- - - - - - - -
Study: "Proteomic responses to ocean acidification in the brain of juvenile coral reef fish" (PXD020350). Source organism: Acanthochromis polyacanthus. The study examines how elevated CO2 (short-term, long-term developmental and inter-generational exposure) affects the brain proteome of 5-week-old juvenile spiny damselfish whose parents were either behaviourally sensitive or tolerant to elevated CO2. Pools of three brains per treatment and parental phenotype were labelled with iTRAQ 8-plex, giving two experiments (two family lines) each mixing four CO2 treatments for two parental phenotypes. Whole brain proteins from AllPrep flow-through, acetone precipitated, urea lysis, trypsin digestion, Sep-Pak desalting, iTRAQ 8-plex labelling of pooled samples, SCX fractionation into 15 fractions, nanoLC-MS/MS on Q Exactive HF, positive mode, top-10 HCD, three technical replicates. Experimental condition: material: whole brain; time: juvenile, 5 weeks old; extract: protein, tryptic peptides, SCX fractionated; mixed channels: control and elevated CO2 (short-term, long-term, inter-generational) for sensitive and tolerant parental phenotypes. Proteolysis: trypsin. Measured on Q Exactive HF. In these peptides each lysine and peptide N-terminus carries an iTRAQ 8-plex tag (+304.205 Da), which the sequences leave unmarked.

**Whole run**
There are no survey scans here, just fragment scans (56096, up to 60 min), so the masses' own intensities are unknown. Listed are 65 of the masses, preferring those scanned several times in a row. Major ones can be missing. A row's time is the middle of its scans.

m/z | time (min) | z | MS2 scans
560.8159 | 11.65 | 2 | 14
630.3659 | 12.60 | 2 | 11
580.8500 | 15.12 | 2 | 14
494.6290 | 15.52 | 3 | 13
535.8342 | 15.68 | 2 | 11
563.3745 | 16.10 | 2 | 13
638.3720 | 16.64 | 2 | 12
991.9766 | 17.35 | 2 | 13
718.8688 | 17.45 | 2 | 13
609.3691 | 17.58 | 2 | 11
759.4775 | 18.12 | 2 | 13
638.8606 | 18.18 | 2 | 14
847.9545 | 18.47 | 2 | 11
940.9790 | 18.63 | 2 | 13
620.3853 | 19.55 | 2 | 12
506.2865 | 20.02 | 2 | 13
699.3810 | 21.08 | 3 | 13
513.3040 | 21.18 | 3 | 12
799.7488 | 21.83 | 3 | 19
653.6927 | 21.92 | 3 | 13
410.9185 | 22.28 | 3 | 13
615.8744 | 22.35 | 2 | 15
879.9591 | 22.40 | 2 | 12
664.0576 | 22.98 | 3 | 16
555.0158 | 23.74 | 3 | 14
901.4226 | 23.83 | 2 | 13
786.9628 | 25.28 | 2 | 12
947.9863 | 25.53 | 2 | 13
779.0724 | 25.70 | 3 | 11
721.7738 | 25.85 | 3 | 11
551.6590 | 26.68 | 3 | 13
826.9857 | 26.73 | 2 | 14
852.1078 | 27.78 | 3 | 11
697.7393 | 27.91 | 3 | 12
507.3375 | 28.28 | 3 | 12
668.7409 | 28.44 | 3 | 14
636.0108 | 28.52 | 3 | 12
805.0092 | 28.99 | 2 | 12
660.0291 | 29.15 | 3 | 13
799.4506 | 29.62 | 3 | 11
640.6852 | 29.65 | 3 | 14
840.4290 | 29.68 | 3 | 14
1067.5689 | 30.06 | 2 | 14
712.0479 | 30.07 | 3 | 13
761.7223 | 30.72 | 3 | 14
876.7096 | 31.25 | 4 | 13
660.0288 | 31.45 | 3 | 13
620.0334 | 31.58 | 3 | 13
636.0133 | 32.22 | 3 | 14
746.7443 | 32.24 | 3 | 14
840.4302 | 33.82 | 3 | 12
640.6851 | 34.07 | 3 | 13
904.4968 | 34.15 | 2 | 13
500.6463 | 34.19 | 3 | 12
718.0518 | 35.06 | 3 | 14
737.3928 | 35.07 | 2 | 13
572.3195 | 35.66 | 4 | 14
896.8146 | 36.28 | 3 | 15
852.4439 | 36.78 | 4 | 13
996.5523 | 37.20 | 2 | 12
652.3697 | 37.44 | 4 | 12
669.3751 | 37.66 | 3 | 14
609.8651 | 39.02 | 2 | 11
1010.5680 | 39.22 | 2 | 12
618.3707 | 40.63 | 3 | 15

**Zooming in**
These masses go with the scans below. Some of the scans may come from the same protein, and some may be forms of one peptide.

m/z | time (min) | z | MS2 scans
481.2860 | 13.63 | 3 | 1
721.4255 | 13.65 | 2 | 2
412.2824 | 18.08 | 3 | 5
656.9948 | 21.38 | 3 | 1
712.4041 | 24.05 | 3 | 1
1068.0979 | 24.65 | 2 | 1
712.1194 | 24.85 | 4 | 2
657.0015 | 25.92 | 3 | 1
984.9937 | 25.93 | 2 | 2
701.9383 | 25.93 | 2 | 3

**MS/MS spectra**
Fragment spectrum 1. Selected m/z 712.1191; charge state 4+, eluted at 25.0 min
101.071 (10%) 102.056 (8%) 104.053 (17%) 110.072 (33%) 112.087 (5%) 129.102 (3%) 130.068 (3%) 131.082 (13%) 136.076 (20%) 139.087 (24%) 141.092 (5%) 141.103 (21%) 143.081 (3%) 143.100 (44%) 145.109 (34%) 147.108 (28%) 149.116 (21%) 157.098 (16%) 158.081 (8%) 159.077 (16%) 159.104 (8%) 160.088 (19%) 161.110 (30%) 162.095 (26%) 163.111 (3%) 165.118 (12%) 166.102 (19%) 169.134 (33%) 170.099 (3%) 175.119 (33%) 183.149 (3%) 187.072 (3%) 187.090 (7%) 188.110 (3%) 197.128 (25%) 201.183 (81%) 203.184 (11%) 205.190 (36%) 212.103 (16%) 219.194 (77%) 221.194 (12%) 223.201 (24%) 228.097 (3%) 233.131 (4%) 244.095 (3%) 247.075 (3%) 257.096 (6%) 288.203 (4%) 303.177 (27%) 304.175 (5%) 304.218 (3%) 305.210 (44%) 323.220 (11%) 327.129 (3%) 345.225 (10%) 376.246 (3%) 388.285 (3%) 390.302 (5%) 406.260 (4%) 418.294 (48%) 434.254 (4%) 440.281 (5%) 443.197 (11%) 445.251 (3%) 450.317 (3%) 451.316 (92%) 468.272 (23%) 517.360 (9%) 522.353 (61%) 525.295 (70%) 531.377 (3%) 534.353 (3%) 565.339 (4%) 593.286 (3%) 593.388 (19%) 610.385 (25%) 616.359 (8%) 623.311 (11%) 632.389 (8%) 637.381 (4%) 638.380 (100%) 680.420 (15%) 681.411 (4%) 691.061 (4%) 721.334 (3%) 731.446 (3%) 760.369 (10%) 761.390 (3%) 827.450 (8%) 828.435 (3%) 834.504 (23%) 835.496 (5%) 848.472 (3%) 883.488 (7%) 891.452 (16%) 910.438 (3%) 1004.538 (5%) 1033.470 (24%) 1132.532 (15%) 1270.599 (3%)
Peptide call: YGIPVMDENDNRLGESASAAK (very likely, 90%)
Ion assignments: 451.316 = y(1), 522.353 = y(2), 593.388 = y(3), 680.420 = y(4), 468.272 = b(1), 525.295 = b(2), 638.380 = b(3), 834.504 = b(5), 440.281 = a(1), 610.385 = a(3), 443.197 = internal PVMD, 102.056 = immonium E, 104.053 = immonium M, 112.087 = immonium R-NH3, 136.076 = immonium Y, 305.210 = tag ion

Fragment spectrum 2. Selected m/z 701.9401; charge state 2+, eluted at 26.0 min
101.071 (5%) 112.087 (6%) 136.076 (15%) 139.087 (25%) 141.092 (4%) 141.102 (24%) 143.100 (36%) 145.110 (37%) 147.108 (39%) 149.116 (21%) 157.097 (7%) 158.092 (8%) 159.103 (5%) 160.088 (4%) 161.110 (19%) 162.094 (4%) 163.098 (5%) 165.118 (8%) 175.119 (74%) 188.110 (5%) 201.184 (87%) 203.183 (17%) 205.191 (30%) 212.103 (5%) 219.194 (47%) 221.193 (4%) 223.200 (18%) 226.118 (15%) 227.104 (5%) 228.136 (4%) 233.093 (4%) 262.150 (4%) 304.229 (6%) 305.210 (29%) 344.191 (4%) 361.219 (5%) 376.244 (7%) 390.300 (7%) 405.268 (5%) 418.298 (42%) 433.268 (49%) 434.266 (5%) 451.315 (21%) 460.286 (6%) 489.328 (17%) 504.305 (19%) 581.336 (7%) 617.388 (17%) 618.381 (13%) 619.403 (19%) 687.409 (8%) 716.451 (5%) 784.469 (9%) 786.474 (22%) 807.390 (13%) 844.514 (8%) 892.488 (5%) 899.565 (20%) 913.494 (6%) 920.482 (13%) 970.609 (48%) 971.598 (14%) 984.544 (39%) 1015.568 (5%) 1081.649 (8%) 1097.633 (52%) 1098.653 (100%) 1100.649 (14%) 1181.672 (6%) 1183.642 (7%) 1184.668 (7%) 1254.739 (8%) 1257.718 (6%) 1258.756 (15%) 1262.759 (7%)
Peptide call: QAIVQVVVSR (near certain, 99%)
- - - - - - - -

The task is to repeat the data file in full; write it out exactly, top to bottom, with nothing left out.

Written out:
Study: "Proteomic responses to ocean acidification in the brain of juvenile coral reef fish" (PXD020350). Source organism: Acanthochromis polyacanthus. The study examines how elevated CO2 (short-term, long-term developmental and inter-generational exposure) affects the brain proteome of 5-week-old juvenile spiny damselfish whose parents were either behaviourally sensitive or tolerant to elevated CO2. Pools of three brains per treatment and parental phenotype were labelled with iTRAQ 8-plex, giving two experiments (two family lines) each mixing four CO2 treatments for two parental phenotypes. Whole brain proteins from AllPrep flow-through, acetone precipitated, urea lysis, trypsin digestion, Sep-Pak desalting, iTRAQ 8-plex labelling of pooled samples, SCX fractionation into 15 fractions, nanoLC-MS/MS on Q Exactive HF, positive mode, top-10 HCD, three technical replicates. Experimental condition: material: whole brain; time: juvenile, 5 weeks old; extract: protein, tryptic peptides, SCX fractionated; mixed channels: control and elevated CO2 (short-term, long-term, inter-generational) for sensitive and tolerant parental phenotypes. Proteolysis: trypsin. Measured on Q Exactive HF. In these peptides each lysine and peptide N-terminus carries an iTRAQ 8-plex tag (+304.205 Da), which the sequences leave unmarked.

**Whole run**
There are no survey scans here, just fragment scans (56096, up to 60 min), so the masses' own intensities are unknown. Listed are 65 of the masses, preferring those scanned several times in a row. Major ones can be missing. A row's time is the middle of its scans.

m/z | time (min) | z | MS2 scans
560.8159 | 11.65 | 2 | 14
630.3659 | 12.60 | 2 | 11
580.8500 | 15.12 | 2 | 14
494.6290 | 15.52 | 3 | 13
535.8342 | 15.68 | 2 | 11
563.3745 | 16.10 | 2 | 13
638.3720 | 16.64 | 2 | 12
991.9766 | 17.35 | 2 | 13
718.8688 | 17.45 | 2 | 13
609.3691 | 17.58 | 2 | 11
759.4775 | 18.12 | 2 | 13
638.8606 | 18.18 | 2 | 14
847.9545 | 18.47 | 2 | 11
940.9790 | 18.63 | 2 | 13
620.3853 | 19.55 | 2 | 12
506.2865 | 20.02 | 2 | 13
699.3810 | 21.08 | 3 | 13
513.3040 | 21.18 | 3 | 12
799.7488 | 21.83 | 3 | 19
653.6927 | 21.92 | 3 | 13
410.9185 | 22.28 | 3 | 13
615.8744 | 22.35 | 2 | 15
879.9591 | 22.40 | 2 | 12
664.0576 | 22.98 | 3 | 16
555.0158 | 23.74 | 3 | 14
901.4226 | 23.83 | 2 | 13
786.9628 | 25.28 | 2 | 12
947.9863 | 25.53 | 2 | 13
779.0724 | 25.70 | 3 | 11
721.7738 | 25.85 | 3 | 11
551.6590 | 26.68 | 3 | 13
826.9857 | 26.73 | 2 | 14
852.1078 | 27.78 | 3 | 11
697.7393 | 27.91 | 3 | 12
507.3375 | 28.28 | 3 | 12
668.7409 | 28.44 | 3 | 14
636.0108 | 28.52 | 3 | 12
805.0092 | 28.99 | 2 | 12
660.0291 | 29.15 | 3 | 13
799.4506 | 29.62 | 3 | 11
640.6852 | 29.65 | 3 | 14
840.4290 | 29.68 | 3 | 14
1067.5689 | 30.06 | 2 | 14
712.0479 | 30.07 | 3 | 13
761.7223 | 30.72 | 3 | 14
876.7096 | 31.25 | 4 | 13
660.0288 | 31.45 | 3 | 13
620.0334 | 31.58 | 3 | 13
636.0133 | 32.22 | 3 | 14
746.7443 | 32.24 | 3 | 14
840.4302 | 33.82 | 3 | 12
640.6851 | 34.07 | 3 | 13
904.4968 | 34.15 | 2 | 13
500.6463 | 34.19 | 3 | 12
718.0518 | 35.06 | 3 | 14
737.3928 | 35.07 | 2 | 13
572.3195 | 35.66 | 4 | 14
896.8146 | 36.28 | 3 | 15
852.4439 | 36.78 | 4 | 13
996.5523 | 37.20 | 2 | 12
652.3697 | 37.44 | 4 | 12
669.3751 | 37.66 | 3 | 14
609.8651 | 39.02 | 2 | 11
1010.5680 | 39.22 | 2 | 12
618.3707 | 40.63 | 3 | 15

**Zooming in**
These masses go with the scans below. Some of the scans may come from the same protein, and some may be forms of one peptide.

m/z | time (min) | z | MS2 scans
481.2860 | 13.63 | 3 | 1
721.4255 | 13.65 | 2 | 2
412.2824 | 18.08 | 3 | 5
656.9948 | 21.38 | 3 | 1
712.4041 | 24.05 | 3 | 1
1068.0979 | 24.65 | 2 | 1
712.1194 | 24.85 | 4 | 2
657.0015 | 25.92 | 3 | 1
984.9937 | 25.93 | 2 | 2
701.9383 | 25.93 | 2 | 3

**MS/MS spectra**
Fragment spectrum 1. Selected m/z 712.1191; charge state 4+, eluted at 25.0 min
101.071 (10%) 102.056 (8%) 104.053 (17%) 110.072 (33%) 112.087 (5%) 129.102 (3%) 130.068 (3%) 131.082 (13%) 136.076 (20%) 139.087 (24%) 141.092 (5%) 141.103 (21%) 143.081 (3%) 143.100 (44%) 145.109 (34%) 147.108 (28%) 149.116 (21%) 157.098 (16%) 158.081 (8%) 159.077 (16%) 159.104 (8%) 160.088 (19%) 161.110 (30%) 162.095 (26%) 163.111 (3%) 165.118 (12%) 166.102 (19%) 169.134 (33%) 170.099 (3%) 175.119 (33%) 183.149 (3%) 187.072 (3%) 187.090 (7%) 188.110 (3%) 197.128 (25%) 201.183 (81%) 203.184 (11%) 205.190 (36%) 212.103 (16%) 219.194 (77%) 221.194 (12%) 223.201 (24%) 228.097 (3%) 233.131 (4%) 244.095 (3%) 247.075 (3%) 257.096 (6%) 288.203 (4%) 303.177 (27%) 304.175 (5%) 304.218 (3%) 305.210 (44%) 323.220 (11%) 327.129 (3%) 345.225 (10%) 376.246 (3%) 388.285 (3%) 390.302 (5%) 406.260 (4%) 418.294 (48%) 434.254 (4%) 440.281 (5%) 443.197 (11%) 445.251 (3%) 450.317 (3%) 451.316 (92%) 468.272 (23%) 517.360 (9%) 522.353 (61%) 525.295 (70%) 531.377 (3%) 534.353 (3%) 565.339 (4%) 593.286 (3%) 593.388 (19%) 610.385 (25%) 616.359 (8%) 623.311 (11%) 632.389 (8%) 637.381 (4%) 638.380 (100%) 680.420 (15%) 681.411 (4%) 691.061 (4%) 721.334 (3%) 731.446 (3%) 760.369 (10%) 761.390 (3%) 827.450 (8%) 828.435 (3%) 834.504 (23%) 835.496 (5%) 848.472 (3%) 883.488 (7%) 891.452 (16%) 910.438 (3%) 1004.538 (5%) 1033.470 (24%) 1132.532 (15%) 1270.599 (3%)
Peptide call: YGIPVMDENDNRLGESASAAK (very likely, 90%)
Ion assignments: 451.316 = y(1), 522.353 = y(2), 593.388 = y(3), 680.420 = y(4), 468.272 = b(1), 525.295 = b(2), 638.380 = b(3), 834.504 = b(5), 440.281 = a(1), 610.385 = a(3), 443.197 = internal PVMD, 102.056 = immonium E, 104.053 = immonium M, 112.087 = immonium R-NH3, 136.076 = immonium Y, 305.210 = tag ion

Fragment spectrum 2. Selected m/z 701.9401; charge state 2+, eluted at 26.0 min
101.071 (5%) 112.087 (6%) 136.076 (15%) 139.087 (25%) 141.092 (4%) 141.102 (24%) 143.100 (36%) 145.110 (37%) 147.108 (39%) 149.116 (21%) 157.097 (7%) 158.092 (8%) 159.103 (5%) 160.088 (4%) 161.110 (19%) 162.094 (4%) 163.098 (5%) 165.118 (8%) 175.119 (74%) 188.110 (5%) 201.184 (87%) 203.183 (17%) 205.191 (30%) 212.103 (5%) 219.194 (47%) 221.193 (4%) 223.200 (18%) 226.118 (15%) 227.104 (5%) 228.136 (4%) 233.093 (4%) 262.150 (4%) 304.229 (6%) 305.210 (29%) 344.191 (4%) 361.219 (5%) 376.244 (7%) 390.300 (7%) 405.268 (5%) 418.298 (42%) 433.268 (49%) 434.266 (5%) 451.315 (21%) 460.286 (6%) 489.328 (17%) 504.305 (19%) 581.336 (7%) 617.388 (17%) 618.381 (13%) 619.403 (19%) 687.409 (8%) 716.451 (5%) 784.469 (9%) 786.474 (22%) 807.390 (13%) 844.514 (8%) 892.488 (5%) 899.565 (20%) 913.494 (6%) 920.482 (13%) 970.609 (48%) 971.598 (14%) 984.544 (39%) 1015.568 (5%) 1081.649 (8%) 1097.633 (52%) 1098.653 (100%) 1100.649 (14%) 1181.672 (6%) 1183.642 (7%) 1184.668 (7%) 1254.739 (8%) 1257.718 (6%) 1258.756 (15%) 1262.759 (7%)
Peptide call: QAIVQVVVSR (near certain, 99%)